• Zurich is stained
    • View Profile
Re: A million questions.
« Reply #2 on: August 13, 2006, 11:24:01 PM »
1) It might help a bit in a tiebreaker situation (since the school would know that you actually have ties to the school and aren't just applying because it has a high ranking).  If they know you will probably go there, they might be more willing to give you an acceptance than someone with similar numbers who shows no real interest in the particular school.

2) As long as you have demonstrated maturity (through working perhaps) and sound mature in your PS, I doubt it will hurt your admission chances.  However, it might hurt you socially in law school to be so young since from what I've heard much of the socializing revolves around going to bars.

3) I'm focusing most of my essay-writing time onto one personal statement, and although some schools have optional essays, I probably won't put much effort into those.  LOR's you need to get on right away since recommenders can sometimes be slow.  Filling out the applications doesn't take too long.

4) RC...I'm not sure.  I improved on RC just by consciously focusing on the passages more and making sure that I understand everything about the passage before I go to the questions.  Reading quickly helps too, but by now it is kind of hard to improve that.  I think taking practice tests would be a better way to study than reading the Bibles for a second time.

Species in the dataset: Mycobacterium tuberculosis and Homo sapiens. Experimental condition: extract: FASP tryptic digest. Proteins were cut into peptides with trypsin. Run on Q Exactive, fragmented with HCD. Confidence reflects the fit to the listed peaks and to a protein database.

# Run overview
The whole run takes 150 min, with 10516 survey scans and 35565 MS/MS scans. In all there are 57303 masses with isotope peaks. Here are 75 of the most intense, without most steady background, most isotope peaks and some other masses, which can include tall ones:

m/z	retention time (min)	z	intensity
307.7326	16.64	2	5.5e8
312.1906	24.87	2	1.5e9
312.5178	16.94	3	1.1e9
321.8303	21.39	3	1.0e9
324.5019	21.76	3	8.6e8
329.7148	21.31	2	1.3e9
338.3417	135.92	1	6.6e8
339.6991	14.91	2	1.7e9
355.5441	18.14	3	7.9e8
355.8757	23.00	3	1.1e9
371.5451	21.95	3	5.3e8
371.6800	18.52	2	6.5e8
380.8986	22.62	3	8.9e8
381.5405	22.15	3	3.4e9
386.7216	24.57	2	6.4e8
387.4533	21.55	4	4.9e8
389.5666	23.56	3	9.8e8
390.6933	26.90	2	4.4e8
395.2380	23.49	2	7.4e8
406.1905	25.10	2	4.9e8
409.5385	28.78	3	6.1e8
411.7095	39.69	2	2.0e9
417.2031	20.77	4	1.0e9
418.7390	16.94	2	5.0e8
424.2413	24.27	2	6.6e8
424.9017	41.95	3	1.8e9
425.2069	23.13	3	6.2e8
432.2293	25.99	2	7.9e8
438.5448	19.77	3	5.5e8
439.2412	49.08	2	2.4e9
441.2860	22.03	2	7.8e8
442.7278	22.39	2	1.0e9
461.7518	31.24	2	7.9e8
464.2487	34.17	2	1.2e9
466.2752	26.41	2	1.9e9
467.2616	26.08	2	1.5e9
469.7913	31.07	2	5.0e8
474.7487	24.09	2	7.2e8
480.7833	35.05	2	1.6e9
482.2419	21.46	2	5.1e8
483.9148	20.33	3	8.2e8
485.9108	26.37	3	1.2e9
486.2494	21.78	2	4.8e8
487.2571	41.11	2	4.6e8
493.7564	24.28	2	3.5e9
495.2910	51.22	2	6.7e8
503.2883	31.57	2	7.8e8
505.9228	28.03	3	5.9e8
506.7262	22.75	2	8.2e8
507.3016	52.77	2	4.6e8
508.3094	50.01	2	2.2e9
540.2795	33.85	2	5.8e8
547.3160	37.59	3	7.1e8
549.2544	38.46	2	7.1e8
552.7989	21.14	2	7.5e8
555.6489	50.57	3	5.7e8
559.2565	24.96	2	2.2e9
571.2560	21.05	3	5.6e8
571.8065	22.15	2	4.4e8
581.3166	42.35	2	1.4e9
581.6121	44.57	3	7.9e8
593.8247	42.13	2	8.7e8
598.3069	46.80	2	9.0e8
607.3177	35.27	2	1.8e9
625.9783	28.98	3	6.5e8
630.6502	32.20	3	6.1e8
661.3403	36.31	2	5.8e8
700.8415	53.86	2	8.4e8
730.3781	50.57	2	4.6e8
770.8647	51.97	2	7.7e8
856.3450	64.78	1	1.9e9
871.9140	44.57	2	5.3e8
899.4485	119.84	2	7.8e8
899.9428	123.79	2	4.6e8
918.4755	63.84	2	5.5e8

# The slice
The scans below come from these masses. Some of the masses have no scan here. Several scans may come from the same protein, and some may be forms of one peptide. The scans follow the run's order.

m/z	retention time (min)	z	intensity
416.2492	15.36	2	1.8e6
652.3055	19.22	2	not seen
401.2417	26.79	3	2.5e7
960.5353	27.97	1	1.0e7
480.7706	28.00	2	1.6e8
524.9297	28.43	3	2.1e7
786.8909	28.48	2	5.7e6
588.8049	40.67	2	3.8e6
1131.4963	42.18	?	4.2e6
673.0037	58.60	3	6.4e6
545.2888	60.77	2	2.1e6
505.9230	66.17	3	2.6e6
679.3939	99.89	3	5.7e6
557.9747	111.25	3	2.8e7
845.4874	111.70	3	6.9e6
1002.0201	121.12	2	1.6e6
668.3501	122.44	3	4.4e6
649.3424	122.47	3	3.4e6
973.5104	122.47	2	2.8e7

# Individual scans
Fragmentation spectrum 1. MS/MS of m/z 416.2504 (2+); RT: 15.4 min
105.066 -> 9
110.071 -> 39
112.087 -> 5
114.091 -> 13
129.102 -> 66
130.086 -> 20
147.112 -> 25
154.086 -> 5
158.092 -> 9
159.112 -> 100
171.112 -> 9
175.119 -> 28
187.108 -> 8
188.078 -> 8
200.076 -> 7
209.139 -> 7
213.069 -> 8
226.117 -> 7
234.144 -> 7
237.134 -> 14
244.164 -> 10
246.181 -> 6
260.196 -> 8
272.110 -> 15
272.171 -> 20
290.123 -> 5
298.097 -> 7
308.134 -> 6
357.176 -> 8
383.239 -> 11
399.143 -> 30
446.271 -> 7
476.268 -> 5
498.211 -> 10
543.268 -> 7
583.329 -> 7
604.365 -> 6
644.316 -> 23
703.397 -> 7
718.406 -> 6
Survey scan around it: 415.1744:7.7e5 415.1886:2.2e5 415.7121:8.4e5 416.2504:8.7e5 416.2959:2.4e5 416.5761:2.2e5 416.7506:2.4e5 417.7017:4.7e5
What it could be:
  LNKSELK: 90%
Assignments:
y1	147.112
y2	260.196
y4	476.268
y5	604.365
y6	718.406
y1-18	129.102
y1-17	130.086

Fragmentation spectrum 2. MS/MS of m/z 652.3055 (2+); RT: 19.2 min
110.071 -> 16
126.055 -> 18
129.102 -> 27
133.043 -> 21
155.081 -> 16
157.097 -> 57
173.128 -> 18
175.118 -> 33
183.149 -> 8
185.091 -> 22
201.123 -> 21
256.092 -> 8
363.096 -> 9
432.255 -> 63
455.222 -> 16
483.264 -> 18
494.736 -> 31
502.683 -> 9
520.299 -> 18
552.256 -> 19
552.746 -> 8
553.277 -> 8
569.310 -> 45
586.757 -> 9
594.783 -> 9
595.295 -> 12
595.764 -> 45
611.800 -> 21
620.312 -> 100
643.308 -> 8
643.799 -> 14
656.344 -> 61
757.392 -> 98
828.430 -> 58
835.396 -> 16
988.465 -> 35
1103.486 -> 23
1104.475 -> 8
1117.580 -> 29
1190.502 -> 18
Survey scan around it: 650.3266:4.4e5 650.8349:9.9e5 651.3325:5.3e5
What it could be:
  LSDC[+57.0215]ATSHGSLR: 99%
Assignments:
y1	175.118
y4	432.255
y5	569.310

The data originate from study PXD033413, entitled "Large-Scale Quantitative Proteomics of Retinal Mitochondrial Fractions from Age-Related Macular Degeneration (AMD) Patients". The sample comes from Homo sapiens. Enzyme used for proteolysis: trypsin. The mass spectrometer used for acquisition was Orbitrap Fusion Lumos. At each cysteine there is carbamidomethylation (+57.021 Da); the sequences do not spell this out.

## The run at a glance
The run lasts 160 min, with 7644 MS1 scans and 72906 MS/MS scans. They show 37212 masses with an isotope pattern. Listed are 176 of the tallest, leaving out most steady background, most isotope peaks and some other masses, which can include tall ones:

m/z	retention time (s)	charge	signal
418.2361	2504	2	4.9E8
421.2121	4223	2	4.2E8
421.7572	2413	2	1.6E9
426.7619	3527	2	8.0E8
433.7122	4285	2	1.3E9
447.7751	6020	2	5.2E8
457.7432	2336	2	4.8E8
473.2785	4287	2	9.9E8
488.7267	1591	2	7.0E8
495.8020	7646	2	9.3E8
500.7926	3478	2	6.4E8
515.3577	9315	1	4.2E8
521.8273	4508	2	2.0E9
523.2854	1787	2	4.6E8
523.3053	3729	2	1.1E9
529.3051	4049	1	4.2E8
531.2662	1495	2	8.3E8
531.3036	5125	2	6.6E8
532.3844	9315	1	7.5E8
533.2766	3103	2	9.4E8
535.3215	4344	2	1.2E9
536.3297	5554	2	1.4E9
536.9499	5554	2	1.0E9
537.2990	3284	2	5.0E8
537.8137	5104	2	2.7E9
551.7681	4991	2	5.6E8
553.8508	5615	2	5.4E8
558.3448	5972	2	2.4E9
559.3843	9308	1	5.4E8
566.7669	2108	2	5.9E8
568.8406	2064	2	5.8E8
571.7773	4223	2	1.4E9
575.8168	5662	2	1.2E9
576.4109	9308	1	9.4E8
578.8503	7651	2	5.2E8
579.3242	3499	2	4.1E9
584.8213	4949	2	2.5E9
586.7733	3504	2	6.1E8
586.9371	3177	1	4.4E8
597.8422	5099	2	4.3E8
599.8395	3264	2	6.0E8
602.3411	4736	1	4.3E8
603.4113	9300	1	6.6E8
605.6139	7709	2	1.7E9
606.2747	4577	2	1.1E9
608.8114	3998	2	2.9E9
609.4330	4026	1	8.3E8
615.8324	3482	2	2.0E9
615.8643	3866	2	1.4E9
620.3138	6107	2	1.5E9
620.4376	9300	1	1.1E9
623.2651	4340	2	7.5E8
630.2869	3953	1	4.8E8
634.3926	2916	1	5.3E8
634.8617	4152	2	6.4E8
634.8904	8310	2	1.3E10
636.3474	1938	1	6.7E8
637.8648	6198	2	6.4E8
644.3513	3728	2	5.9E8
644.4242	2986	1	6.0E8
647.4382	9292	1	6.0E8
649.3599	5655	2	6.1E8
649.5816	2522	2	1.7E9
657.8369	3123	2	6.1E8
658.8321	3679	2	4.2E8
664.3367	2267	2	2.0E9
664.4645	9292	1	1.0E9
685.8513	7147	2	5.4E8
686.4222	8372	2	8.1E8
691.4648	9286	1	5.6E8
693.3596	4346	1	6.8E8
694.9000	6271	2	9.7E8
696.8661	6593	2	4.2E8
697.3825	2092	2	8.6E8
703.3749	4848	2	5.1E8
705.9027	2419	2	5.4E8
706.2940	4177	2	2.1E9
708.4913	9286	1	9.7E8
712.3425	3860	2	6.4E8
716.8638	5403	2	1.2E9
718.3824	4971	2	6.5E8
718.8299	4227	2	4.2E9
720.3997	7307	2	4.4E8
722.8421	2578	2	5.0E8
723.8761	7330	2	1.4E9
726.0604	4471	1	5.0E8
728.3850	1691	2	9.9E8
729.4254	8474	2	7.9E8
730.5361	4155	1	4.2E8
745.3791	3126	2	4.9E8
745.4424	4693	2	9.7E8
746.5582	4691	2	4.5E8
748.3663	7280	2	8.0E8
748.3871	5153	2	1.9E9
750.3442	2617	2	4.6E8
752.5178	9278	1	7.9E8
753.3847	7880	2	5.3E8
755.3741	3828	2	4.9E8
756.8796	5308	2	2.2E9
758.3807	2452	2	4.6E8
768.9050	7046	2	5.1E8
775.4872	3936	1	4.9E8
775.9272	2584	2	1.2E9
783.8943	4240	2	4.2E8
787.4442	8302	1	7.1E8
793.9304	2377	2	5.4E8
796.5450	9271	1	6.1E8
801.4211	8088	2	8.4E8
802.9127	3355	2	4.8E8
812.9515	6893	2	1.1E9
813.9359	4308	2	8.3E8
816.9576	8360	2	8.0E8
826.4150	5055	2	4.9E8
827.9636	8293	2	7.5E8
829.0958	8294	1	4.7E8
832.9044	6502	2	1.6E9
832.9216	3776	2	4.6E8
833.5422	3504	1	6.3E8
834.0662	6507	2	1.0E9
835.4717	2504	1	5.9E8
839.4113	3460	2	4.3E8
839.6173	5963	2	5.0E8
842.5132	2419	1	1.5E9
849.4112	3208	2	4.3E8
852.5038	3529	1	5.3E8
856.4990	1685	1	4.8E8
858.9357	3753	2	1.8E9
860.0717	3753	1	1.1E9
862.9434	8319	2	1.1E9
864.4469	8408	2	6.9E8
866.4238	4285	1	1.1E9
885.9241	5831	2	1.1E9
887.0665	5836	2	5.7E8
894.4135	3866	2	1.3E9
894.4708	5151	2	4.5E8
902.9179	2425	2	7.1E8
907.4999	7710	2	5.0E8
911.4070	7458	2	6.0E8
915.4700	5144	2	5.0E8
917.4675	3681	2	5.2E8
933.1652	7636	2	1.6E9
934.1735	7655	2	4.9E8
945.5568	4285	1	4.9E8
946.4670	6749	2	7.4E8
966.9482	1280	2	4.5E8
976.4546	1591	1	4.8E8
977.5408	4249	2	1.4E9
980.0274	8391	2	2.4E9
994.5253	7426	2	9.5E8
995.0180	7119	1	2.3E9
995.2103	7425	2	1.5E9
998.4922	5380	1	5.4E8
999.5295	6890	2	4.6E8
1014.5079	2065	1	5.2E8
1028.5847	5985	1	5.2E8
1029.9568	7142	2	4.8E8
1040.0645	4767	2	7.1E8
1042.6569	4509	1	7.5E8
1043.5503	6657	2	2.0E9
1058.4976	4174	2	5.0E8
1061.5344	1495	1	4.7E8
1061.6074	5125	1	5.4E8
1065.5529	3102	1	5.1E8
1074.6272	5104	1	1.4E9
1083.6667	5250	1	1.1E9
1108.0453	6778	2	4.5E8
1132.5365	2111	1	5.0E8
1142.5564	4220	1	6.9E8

5) I did hear that the June LSAT was available, but 45-48 were fairly similar in difficulty/types of questions.

6) If you are applying the fall of your senior year, you don't need to send in a transcript from that year.  That being said, many schools won't have made a decision by January or February, and if you made all A's in the Fall, by all means send it in.  I would guess though that this would help the people who had lower GPA's (not a 4.0).  I'm sure in your case the law schools already know you can get good grades, and so I wouldn't worry about sending in a transcript from the fall unless they specifically ask or waitlist you.   
CLS '10

The appropriateness of Perpetua would probably depend on the tone of the writing.  When I used it, I (half playfully) thought the extra space made the words sort of resonate.

goosenesque

  • Sr. Citizen